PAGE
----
Wednesday, the 30th of March, and time for Shelf Control once again! Shelf Control is a weekly feature hosted by Lisa at Bookshelf Fantasies, and celebrates the books waiting to be read on your TBR piles/mountains. To participate, all you do is pick a book from your TBR pile, and write a post about it–what its about, why you want to read it, when you got it, and such. If you participate, don’t forget to link back to Lisa’s page, and do also leave your links in the comments below as I’d love to check out your picks as well!
Today my pick is Celia by E.H. Young (1937). Emily Hilda (E.H.) Young was an English novelist, children’s writer and also mountaineer. Born in Northumberland in 1880, she was educated at Gateshead Secondary School and Penrhos College. During the First World War, she worked as a stable groom and in a munitions factory. In 1902, she had married solicitor John Arthur Helton Daniell, and with him moved to Bristol where she developed and interest in philosophy and also began her writing career.
This week’s pick, Celia is the story of a disillusioned housewife in her 40s who lives with an architect husband and two children in a flat. She is tired of married life and all that sustains her is the memory of one she had fallen in love with years ago. Rather than complaining about her situation, she creates her own private world of thoughts open to no other.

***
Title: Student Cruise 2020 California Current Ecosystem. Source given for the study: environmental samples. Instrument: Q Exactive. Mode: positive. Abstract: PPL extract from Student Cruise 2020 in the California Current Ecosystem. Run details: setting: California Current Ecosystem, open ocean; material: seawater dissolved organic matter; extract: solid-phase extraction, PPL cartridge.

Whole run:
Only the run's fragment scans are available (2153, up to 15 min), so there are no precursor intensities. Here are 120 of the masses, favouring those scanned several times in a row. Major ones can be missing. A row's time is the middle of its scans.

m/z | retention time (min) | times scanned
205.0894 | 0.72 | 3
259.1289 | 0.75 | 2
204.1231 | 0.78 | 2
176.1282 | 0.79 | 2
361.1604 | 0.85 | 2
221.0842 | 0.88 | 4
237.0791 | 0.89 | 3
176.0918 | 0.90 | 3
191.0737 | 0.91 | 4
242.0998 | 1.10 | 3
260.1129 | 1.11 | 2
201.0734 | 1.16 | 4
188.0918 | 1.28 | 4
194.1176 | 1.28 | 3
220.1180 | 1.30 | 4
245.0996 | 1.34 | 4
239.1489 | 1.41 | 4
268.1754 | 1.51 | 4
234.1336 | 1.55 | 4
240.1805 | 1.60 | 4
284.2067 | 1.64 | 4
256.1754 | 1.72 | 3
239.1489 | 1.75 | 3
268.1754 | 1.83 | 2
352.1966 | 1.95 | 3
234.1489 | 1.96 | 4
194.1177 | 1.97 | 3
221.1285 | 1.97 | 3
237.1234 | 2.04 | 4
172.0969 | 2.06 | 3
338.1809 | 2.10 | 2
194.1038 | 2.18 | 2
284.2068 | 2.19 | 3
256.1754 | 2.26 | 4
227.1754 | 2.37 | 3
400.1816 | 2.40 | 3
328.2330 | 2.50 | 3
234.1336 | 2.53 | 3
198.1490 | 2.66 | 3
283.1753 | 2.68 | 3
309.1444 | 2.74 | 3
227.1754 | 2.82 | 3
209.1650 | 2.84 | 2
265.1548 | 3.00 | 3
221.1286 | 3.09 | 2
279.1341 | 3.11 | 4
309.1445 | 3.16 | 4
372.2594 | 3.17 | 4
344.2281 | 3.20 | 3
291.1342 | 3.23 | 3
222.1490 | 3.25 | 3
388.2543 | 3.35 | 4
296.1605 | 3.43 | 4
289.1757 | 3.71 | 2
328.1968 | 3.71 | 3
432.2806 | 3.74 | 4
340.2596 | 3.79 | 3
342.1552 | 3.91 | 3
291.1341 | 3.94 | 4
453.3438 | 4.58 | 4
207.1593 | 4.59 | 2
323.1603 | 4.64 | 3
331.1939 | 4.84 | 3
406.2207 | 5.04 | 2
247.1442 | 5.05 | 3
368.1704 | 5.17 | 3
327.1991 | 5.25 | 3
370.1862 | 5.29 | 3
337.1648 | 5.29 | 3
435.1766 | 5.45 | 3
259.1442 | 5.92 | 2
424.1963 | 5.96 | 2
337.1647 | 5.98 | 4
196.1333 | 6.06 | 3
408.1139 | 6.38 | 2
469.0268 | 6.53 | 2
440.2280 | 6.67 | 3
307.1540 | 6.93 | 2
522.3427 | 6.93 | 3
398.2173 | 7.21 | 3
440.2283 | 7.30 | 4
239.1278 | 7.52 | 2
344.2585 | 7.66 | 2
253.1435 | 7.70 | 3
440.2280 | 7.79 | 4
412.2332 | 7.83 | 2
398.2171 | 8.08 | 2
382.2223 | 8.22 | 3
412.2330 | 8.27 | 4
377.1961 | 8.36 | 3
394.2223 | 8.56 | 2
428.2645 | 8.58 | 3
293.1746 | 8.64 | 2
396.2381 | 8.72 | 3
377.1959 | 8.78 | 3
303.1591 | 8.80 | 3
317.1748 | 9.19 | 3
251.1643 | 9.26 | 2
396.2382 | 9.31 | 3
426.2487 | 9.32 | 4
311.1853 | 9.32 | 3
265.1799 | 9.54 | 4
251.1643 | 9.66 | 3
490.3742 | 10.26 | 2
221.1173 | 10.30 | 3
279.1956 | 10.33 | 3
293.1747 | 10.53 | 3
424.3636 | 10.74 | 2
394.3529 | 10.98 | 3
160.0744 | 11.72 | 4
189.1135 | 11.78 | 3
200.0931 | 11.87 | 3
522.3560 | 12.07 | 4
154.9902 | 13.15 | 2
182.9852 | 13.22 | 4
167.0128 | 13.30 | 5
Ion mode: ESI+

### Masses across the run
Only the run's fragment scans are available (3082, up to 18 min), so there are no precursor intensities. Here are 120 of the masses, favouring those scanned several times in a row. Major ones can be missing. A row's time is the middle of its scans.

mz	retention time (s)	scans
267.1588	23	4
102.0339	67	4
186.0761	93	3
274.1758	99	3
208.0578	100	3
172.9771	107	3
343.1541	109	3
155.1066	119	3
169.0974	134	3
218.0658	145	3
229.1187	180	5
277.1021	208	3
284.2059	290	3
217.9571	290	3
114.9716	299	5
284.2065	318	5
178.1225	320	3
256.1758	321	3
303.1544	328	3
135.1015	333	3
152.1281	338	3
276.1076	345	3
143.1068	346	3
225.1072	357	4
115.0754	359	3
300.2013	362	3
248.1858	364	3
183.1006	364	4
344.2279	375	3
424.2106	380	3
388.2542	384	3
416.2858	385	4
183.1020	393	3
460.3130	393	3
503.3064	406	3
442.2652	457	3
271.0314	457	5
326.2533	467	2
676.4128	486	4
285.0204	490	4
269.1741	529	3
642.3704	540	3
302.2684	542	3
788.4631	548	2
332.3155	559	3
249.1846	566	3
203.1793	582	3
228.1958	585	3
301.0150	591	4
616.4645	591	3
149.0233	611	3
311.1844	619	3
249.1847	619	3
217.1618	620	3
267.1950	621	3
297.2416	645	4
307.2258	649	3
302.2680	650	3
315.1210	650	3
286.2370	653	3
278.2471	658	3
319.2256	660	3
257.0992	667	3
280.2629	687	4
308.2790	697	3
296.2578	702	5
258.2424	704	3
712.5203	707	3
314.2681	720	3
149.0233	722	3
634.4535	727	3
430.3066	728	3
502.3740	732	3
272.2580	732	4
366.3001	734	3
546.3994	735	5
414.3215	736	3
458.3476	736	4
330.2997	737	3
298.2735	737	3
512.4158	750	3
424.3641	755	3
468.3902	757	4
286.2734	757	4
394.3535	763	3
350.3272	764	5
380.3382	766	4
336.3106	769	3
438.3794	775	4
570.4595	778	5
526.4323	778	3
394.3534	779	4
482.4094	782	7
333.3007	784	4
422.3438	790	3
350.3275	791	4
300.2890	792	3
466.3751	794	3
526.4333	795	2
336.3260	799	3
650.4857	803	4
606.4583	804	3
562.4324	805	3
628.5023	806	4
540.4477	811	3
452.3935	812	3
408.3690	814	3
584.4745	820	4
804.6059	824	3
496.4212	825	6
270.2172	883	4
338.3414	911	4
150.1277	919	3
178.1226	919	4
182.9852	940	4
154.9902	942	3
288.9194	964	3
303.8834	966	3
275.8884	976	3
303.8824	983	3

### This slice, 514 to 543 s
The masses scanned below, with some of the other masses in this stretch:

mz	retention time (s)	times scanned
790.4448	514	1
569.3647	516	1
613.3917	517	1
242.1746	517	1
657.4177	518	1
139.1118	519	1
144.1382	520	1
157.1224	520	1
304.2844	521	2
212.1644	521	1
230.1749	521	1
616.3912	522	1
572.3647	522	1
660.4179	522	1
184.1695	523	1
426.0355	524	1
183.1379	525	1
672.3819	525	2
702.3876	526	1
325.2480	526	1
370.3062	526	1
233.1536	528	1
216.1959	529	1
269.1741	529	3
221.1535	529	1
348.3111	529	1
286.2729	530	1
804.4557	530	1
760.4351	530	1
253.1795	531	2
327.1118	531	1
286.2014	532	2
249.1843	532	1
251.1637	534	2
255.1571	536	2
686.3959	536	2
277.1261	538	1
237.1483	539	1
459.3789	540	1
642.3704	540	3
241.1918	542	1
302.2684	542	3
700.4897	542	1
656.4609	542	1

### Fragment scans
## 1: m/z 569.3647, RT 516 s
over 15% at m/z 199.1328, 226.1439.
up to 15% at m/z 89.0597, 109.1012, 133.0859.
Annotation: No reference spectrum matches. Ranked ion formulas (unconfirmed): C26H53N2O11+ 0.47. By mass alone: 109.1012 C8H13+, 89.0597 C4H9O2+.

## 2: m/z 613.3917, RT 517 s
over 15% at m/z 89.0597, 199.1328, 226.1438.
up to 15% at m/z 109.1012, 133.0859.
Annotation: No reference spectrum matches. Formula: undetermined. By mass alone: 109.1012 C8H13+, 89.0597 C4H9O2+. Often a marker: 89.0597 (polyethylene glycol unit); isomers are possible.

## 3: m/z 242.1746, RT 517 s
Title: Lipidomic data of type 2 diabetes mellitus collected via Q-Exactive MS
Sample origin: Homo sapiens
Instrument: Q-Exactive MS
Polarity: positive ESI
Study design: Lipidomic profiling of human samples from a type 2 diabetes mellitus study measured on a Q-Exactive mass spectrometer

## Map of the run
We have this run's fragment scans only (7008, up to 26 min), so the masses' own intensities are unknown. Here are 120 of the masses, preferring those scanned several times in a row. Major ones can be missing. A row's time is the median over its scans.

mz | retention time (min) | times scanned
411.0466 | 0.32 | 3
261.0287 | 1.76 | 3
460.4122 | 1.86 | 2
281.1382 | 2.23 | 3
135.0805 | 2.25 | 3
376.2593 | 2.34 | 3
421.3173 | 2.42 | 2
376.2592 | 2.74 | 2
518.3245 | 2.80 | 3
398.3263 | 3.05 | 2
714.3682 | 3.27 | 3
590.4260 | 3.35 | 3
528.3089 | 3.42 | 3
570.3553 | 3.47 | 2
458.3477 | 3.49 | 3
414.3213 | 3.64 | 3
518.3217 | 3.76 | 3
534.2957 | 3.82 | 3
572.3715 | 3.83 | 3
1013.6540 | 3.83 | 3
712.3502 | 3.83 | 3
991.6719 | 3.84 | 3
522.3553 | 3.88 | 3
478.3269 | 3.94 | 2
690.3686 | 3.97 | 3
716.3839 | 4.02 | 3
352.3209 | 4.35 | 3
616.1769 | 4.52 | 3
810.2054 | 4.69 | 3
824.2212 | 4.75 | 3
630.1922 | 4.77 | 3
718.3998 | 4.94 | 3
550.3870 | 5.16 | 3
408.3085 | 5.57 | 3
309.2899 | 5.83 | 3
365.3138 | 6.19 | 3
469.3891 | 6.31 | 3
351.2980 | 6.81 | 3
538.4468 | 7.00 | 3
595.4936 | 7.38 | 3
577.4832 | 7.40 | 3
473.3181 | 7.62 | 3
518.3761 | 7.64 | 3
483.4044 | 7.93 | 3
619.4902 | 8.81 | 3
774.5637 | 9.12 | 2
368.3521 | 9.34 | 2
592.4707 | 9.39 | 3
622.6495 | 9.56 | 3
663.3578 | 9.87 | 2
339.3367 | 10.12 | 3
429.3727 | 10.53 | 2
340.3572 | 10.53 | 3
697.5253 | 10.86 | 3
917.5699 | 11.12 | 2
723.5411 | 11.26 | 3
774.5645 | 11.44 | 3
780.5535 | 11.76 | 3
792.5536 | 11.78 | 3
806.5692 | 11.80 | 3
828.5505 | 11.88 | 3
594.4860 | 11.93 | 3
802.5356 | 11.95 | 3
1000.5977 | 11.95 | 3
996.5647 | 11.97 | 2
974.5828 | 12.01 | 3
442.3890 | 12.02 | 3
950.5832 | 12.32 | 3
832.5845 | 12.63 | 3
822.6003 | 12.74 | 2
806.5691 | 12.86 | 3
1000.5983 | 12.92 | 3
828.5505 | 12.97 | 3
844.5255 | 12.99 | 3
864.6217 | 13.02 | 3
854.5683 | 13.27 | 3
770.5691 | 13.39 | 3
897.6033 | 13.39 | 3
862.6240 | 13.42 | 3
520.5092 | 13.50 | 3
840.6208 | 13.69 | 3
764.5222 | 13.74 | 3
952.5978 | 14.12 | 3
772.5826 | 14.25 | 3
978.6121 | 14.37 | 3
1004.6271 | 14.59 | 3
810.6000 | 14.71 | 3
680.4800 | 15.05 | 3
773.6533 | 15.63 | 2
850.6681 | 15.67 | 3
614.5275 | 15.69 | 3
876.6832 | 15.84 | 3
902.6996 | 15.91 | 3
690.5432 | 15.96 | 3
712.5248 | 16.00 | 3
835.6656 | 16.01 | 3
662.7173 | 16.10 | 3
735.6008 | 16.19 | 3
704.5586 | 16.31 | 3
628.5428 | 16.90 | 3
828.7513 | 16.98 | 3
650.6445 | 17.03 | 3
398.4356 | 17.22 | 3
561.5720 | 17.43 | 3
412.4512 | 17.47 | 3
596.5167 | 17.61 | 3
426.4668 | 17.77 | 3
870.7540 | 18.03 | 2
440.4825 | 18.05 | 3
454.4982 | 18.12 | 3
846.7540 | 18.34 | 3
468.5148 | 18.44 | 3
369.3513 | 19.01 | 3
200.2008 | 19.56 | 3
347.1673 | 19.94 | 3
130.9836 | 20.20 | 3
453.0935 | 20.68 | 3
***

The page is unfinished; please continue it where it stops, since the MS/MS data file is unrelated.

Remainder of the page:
E.H. Young is an author I’d come across some years ago, especially her best-known book, Miss Mole (one which I’m yet to read, in fact even find a copy of), but hadn’t had a chance to read so far. This book seems interesting since Young explores relationships–marriages and families, as also the people themselves; what also stands out in the description is a protagonist who doesn’t allow her situation to oppress her, rather she makes the best of what she has–definitely very different from the usual course of things.
Ali from Heavenali has reviewed the book here
Lisa’s pick this week is another which I am interested in looking up sometime, The Radium Girls (2017) by Kate Moore, the story of the experiences of the many hundreds of girls who worked in radium dial factories, which went on to ignore all claims of radium’s gruesome side-effects.